Task force calls for acquisition improvements at DHS

The Homeland Security Department is falling short in managing its technology acquisitions and needs to strengthen its efforts in that area, according to a new report prepared by a Homeland Security Advisory Council task force.

The 24-page report issued by the Essential Technology Task Force chaired by George Vradenburg III, a former executive of America Online, was adopted by the council June 25.

The task force recommended that DHS beef up its acquisition unit, create a robust departmentwide acquisition strategy and improve engagement with the private sector.

The department suffers from systemic weaknesses in implementing new technologies needed for homeland security, the report said. Most significantly, it lacks a departmentwide strategic planning processes, and it is having difficulties hiring enough trained, skilled personnel to manage complex acquisitions.

Although establishment of the Acquisition Program Management Division in the office of the chief procurement officer was a good start, the division won't be fully staffed until fiscal 2010, the report said.

"Lack of trained and experienced DHS acquisition personnel creates an inability to supervise private-sector systems integrators or to communicate with the program's intended operators through conception, development and support phases," the report said.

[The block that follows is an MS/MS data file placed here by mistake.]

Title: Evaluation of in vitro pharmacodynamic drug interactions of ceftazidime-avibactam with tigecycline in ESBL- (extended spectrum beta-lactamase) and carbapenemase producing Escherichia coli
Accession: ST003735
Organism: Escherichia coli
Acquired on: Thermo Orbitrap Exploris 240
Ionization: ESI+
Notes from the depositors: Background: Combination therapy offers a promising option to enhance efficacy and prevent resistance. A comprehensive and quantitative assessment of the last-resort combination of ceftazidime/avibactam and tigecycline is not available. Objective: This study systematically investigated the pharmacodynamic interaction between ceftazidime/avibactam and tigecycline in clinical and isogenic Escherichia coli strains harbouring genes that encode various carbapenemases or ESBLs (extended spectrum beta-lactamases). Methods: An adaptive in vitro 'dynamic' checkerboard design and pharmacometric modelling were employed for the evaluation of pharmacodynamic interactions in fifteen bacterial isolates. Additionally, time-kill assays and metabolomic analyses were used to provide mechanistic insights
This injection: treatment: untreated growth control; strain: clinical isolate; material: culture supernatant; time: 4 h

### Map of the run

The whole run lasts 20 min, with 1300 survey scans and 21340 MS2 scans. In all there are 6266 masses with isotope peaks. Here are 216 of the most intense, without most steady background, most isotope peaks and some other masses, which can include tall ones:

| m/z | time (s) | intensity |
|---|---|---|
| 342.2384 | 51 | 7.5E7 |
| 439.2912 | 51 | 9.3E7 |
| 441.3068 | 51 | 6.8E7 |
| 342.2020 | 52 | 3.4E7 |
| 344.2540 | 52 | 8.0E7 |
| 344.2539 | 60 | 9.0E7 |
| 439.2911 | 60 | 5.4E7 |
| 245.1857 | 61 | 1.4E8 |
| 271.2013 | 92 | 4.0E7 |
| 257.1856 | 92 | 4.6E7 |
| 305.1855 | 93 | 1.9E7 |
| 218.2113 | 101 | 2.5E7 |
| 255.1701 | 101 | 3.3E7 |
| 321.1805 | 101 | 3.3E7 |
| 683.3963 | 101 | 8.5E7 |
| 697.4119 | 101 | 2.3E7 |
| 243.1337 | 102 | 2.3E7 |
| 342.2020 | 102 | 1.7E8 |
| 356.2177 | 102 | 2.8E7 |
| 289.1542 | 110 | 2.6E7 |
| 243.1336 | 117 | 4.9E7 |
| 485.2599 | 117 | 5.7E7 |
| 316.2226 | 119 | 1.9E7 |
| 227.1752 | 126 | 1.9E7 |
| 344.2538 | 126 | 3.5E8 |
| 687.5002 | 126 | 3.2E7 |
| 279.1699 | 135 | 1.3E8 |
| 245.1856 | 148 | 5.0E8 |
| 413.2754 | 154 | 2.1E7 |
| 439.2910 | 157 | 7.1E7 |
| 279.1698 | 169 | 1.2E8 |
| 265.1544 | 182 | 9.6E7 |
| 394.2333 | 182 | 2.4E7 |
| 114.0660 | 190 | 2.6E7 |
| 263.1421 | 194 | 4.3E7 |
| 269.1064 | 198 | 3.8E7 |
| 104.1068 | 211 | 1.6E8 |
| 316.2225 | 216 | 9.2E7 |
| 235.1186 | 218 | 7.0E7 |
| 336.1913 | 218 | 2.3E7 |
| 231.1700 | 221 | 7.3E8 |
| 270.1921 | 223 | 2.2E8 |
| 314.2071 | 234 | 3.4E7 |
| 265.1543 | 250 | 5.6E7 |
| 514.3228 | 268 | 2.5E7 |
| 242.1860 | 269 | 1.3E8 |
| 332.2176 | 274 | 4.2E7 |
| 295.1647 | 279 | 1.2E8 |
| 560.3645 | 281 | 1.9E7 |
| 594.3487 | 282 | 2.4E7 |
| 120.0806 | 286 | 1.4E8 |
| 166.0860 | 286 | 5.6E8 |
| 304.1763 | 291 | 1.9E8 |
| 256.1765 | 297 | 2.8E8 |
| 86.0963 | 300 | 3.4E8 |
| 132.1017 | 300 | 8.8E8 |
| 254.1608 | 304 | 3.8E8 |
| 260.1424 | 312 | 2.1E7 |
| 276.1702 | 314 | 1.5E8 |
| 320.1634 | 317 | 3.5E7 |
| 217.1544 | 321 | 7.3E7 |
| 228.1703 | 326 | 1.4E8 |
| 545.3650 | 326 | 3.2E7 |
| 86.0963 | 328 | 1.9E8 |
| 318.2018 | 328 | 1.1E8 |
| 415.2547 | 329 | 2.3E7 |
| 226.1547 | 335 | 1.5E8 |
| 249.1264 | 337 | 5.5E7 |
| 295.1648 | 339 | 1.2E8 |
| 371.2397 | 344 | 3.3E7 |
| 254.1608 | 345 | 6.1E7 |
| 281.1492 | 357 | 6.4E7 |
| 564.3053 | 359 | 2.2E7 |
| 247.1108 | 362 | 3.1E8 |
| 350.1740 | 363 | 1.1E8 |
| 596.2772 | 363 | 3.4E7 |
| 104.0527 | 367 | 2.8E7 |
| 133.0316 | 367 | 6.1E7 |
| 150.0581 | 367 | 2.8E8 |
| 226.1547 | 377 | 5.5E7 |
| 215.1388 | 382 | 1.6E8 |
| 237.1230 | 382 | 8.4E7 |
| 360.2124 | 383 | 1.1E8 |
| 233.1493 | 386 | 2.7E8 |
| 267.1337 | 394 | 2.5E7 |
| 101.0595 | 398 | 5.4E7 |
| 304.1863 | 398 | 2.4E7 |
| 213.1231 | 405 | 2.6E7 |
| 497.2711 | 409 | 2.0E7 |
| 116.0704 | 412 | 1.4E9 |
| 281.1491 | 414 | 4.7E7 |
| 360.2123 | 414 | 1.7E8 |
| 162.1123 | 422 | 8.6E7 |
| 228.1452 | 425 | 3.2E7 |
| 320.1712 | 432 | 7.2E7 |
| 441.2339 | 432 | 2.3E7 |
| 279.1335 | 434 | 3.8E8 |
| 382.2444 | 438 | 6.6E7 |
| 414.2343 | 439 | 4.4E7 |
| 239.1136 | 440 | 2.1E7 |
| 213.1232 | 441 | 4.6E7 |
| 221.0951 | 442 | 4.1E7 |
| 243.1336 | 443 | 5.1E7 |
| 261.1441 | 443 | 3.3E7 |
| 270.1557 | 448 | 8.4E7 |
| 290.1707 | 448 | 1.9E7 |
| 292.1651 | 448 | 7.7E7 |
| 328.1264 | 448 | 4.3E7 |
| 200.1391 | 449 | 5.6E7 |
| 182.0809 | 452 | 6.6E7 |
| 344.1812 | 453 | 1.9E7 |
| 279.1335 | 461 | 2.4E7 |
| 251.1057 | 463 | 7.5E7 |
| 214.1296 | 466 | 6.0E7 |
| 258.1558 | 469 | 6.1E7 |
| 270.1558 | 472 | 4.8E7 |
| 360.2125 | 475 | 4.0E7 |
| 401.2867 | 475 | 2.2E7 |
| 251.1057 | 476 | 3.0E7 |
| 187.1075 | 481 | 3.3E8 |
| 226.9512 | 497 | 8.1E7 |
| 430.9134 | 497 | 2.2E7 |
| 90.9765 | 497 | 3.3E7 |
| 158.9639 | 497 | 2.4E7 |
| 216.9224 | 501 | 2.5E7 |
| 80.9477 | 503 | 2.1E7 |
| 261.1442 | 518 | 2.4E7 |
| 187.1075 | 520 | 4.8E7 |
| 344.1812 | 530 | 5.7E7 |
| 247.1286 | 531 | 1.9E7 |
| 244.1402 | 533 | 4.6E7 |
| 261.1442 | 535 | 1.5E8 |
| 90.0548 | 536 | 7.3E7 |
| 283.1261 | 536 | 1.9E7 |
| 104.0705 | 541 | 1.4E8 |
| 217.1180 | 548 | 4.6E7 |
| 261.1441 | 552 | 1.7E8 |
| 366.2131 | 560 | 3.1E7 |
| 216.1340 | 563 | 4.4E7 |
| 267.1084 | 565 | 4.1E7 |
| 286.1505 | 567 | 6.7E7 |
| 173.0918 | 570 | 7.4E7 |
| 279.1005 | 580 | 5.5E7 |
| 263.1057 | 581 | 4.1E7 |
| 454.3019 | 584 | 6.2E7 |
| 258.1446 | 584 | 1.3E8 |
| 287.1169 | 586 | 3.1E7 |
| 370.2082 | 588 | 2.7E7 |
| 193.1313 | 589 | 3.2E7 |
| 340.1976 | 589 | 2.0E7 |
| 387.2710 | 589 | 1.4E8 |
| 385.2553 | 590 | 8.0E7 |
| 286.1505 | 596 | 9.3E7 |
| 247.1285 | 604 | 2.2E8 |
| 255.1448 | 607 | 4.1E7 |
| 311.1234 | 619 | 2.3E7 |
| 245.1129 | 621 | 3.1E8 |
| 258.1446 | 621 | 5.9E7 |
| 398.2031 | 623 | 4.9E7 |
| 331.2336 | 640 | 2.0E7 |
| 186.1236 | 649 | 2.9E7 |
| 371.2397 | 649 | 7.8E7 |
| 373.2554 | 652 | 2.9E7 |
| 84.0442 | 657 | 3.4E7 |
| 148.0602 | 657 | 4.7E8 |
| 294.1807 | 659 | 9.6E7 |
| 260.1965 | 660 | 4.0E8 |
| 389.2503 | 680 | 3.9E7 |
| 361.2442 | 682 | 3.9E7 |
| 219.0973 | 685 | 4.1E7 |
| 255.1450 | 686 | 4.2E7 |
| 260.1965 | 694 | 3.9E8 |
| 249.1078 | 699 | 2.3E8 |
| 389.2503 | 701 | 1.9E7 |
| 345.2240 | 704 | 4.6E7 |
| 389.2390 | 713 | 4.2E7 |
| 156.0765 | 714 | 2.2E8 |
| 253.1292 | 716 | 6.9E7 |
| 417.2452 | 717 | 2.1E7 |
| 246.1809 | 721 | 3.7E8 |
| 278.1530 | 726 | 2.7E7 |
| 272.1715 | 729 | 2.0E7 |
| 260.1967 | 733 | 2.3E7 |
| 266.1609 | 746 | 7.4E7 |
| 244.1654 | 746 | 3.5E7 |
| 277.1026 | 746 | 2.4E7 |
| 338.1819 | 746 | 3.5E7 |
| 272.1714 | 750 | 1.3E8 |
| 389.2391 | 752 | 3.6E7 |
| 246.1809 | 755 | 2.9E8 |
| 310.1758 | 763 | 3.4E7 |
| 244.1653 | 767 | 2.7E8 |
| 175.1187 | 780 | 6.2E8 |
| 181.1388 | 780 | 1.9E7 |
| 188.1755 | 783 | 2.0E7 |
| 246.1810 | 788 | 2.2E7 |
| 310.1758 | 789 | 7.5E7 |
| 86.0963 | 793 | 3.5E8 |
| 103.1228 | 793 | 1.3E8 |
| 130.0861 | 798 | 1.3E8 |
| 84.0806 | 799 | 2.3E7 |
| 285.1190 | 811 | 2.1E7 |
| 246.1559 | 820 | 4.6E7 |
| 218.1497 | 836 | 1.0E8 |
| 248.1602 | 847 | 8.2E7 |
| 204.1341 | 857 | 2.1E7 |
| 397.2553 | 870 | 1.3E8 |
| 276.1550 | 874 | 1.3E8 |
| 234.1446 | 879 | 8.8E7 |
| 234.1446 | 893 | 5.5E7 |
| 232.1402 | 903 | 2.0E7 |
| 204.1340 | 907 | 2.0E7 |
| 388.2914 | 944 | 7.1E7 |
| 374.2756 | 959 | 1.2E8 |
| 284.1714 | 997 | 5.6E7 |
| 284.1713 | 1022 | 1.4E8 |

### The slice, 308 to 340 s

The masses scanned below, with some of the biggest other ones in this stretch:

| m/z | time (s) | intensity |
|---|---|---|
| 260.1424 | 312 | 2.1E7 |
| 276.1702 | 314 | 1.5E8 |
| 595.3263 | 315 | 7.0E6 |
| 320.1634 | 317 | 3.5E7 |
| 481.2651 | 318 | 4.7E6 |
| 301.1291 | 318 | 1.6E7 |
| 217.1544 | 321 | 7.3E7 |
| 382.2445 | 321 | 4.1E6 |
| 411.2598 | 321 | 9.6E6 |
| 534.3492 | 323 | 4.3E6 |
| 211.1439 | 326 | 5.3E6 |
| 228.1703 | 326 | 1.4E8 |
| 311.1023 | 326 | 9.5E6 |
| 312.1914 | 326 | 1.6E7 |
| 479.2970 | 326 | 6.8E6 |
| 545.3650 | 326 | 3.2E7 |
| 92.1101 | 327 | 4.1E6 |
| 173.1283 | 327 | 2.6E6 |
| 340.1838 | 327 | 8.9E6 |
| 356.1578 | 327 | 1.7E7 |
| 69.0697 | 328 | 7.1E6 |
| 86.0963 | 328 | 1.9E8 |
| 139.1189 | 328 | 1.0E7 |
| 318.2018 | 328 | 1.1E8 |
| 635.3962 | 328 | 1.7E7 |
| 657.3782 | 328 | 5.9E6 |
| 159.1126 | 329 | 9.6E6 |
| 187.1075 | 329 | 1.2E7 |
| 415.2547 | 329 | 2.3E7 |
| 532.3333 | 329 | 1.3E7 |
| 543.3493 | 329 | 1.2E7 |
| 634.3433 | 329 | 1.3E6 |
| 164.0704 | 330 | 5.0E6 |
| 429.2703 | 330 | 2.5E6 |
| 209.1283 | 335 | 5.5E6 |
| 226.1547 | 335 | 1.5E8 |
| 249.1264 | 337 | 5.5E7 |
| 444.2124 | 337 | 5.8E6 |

The task force recommendations are:
  • Build a high-performance acquisition function.
  • Adopt a departmentwide requirements management process.
  • Develop a departmentwide acquisition strategy.
  • Improve engagement with the private sector.
  • Manage innovation through a variety of approaches.
  • Use DHS' regulatory and standard-setting role to create economies of scale.
  • Continue to advocate for fewer congressional committees overseeing DHS.

The task force met from September 2007 to May 2008.

It noted that DHS is developing a Deliberate Planning Process, and it recommended that the process be linked to the Quadrennial Homeland Security Review and Office of Net Assessment.

"Until these pieces are in place and linked, DHS will remain hampered, lacking an overarching process that ties present budgetary expenditures to future requirements," the report said.

Federal contractors provide many technologies to DHS, such as information technology solutions for information sharing, data mining, tracking and logistics, warning and alerts, surveillance, identification management, situational awareness, communications and cybersecurity.

About the Author

Alice Lipowicz is a staff writer covering government 2.0, homeland security and other IT policies for Federal Computer Week.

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